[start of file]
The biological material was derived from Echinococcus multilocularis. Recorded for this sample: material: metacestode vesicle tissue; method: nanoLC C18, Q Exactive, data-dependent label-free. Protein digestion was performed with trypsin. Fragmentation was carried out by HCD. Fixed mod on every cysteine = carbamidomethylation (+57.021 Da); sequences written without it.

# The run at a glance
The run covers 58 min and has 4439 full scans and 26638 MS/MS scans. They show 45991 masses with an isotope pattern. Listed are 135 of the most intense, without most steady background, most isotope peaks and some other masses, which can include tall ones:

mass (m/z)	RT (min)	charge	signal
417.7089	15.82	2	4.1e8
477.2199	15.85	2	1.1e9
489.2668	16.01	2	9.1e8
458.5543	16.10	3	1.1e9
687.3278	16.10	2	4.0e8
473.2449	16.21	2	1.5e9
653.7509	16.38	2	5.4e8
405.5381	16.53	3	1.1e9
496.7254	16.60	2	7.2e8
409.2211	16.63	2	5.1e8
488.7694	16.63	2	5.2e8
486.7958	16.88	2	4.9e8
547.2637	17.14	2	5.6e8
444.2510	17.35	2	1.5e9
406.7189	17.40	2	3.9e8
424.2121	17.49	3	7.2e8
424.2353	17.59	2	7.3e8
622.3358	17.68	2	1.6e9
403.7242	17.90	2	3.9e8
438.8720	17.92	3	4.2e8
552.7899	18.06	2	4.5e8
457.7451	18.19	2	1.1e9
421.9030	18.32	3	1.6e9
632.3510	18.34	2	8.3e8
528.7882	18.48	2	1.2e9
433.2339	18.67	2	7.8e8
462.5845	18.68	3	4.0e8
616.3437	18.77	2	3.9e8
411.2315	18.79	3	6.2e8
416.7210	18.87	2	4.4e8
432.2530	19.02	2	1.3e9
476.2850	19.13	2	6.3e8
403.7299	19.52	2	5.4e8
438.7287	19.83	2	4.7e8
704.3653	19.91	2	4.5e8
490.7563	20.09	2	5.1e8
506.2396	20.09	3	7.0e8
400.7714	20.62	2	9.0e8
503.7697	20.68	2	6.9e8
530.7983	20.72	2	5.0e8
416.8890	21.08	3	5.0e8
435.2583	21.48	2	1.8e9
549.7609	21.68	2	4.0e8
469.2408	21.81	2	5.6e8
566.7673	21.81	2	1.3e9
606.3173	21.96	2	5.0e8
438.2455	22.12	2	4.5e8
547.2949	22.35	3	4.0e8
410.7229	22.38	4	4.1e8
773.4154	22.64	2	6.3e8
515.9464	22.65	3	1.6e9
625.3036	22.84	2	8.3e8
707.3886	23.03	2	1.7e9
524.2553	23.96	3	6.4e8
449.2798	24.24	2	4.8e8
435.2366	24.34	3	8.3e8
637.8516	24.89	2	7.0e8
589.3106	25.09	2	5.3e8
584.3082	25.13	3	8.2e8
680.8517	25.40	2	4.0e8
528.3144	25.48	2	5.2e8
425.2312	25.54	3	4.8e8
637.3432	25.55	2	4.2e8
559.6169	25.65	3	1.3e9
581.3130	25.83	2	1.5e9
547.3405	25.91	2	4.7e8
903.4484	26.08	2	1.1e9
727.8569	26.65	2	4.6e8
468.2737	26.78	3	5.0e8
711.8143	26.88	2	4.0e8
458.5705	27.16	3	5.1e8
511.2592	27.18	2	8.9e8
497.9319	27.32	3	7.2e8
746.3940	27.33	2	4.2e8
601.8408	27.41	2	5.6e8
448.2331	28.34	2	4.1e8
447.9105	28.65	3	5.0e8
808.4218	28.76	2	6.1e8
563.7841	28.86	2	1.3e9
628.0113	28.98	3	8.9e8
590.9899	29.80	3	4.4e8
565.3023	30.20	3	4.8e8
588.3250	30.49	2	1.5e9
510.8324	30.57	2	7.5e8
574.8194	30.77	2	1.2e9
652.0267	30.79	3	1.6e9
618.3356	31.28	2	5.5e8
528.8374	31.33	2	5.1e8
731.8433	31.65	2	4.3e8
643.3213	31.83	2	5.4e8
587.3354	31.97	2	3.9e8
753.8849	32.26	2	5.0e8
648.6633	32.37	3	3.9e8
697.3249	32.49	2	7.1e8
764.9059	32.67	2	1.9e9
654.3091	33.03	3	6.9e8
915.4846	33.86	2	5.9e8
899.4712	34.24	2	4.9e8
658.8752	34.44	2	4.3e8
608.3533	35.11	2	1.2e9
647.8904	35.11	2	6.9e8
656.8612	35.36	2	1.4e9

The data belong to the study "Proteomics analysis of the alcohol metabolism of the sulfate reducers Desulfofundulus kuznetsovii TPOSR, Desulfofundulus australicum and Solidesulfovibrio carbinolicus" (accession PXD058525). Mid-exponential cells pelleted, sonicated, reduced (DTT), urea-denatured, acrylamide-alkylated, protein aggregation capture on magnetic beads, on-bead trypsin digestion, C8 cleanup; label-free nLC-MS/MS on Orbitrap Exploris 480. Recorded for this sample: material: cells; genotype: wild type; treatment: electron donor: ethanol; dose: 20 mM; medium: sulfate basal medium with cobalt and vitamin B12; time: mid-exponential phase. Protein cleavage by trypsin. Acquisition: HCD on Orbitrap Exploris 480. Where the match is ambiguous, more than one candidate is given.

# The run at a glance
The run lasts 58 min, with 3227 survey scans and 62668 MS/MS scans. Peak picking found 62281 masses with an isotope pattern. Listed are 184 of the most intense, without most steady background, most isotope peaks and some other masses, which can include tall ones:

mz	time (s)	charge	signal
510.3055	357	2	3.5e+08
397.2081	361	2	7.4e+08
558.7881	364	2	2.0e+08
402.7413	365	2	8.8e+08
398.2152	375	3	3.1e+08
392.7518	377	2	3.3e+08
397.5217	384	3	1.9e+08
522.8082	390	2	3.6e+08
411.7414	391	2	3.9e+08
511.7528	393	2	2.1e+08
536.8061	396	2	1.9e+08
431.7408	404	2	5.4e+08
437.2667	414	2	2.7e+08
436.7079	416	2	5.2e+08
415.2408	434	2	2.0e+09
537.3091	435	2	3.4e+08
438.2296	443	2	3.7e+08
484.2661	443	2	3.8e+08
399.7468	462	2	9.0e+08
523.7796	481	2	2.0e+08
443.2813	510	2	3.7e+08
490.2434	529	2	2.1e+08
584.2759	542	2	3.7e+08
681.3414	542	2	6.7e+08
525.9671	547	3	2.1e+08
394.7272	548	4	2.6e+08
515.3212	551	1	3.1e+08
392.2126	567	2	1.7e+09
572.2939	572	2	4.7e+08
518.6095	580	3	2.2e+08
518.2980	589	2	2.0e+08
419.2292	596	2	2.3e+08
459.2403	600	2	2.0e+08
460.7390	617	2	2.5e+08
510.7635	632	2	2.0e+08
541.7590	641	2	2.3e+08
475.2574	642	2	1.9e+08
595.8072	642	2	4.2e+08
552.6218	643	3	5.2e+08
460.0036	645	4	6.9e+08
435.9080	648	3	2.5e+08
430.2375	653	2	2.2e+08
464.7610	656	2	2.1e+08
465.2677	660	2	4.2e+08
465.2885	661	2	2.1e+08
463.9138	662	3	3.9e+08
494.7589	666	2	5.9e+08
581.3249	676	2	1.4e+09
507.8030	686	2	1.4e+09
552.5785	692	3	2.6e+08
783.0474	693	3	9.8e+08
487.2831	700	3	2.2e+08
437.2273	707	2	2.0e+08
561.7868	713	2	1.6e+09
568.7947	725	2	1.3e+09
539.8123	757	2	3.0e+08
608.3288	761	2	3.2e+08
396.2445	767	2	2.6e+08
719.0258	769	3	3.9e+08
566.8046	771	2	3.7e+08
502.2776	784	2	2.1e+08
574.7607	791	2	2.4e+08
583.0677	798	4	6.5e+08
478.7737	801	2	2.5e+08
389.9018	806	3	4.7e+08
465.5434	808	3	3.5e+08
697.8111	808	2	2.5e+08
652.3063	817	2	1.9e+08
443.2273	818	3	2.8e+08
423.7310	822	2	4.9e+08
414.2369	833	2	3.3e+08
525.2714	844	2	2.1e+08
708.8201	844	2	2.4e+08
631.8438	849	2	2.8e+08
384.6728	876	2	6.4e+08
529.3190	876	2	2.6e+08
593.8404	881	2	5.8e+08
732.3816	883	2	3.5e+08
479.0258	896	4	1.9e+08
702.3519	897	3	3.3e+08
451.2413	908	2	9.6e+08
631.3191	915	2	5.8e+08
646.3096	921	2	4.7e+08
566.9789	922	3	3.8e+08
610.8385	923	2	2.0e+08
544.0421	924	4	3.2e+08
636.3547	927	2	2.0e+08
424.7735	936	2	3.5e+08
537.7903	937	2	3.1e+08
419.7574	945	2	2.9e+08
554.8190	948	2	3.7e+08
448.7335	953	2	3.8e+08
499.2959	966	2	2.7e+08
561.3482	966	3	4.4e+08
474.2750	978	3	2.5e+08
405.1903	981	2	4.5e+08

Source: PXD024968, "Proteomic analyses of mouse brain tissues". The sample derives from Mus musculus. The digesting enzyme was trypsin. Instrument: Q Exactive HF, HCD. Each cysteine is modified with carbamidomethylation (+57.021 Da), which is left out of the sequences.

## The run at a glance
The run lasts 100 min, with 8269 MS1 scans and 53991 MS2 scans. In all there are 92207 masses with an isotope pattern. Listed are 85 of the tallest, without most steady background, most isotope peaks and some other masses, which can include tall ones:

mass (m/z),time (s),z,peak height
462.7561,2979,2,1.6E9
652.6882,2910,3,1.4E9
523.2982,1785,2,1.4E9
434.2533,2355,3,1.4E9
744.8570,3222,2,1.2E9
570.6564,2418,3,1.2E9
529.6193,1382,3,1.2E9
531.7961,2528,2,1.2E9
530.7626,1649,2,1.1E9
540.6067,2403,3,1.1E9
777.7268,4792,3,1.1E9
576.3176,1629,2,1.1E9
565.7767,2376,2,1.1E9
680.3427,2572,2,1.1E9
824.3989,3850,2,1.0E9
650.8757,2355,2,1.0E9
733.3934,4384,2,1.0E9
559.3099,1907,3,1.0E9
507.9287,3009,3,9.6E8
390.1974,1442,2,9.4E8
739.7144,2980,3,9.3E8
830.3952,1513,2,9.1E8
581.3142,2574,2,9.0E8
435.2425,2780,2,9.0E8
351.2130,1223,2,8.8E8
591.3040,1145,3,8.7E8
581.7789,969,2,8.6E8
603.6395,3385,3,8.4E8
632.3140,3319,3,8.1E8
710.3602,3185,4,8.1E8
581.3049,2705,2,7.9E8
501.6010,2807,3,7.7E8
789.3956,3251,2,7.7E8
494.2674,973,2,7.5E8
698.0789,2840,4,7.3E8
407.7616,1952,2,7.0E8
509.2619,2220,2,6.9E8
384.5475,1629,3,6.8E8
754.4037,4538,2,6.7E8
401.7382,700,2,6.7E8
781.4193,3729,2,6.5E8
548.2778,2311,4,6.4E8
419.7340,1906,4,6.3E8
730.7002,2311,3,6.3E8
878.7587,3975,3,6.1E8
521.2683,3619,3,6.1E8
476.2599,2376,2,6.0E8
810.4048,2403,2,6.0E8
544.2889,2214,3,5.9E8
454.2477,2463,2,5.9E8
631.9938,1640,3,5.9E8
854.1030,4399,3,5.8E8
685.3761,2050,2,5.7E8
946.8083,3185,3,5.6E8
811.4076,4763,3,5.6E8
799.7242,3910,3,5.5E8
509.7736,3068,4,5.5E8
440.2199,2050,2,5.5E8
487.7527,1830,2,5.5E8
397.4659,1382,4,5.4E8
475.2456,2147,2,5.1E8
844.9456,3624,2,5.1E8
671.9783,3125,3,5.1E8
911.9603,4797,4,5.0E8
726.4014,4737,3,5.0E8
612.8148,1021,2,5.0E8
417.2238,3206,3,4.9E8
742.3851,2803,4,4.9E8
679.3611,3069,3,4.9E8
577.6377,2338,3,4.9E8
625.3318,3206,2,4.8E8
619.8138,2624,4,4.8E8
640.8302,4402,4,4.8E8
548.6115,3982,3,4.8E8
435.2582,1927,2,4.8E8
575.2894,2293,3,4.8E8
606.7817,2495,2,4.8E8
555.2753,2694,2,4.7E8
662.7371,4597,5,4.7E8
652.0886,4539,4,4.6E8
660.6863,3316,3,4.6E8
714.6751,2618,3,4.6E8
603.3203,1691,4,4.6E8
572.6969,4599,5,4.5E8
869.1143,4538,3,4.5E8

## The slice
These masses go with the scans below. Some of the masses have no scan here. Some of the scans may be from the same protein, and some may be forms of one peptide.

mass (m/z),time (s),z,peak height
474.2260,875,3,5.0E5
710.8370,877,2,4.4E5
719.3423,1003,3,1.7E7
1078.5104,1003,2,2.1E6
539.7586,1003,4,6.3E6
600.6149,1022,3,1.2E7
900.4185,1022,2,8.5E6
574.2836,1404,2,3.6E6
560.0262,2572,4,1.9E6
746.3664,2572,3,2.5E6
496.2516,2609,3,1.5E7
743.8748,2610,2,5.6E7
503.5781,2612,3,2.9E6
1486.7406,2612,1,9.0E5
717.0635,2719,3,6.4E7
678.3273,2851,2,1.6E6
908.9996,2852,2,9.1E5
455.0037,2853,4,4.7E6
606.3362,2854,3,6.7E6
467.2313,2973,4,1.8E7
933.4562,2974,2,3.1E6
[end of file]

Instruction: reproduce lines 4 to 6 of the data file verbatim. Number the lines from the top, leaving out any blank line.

mass (m/z)	RT (min)	charge	signal
417.7089	15.82	2	4.1e8
477.2199	15.85	2	1.1e9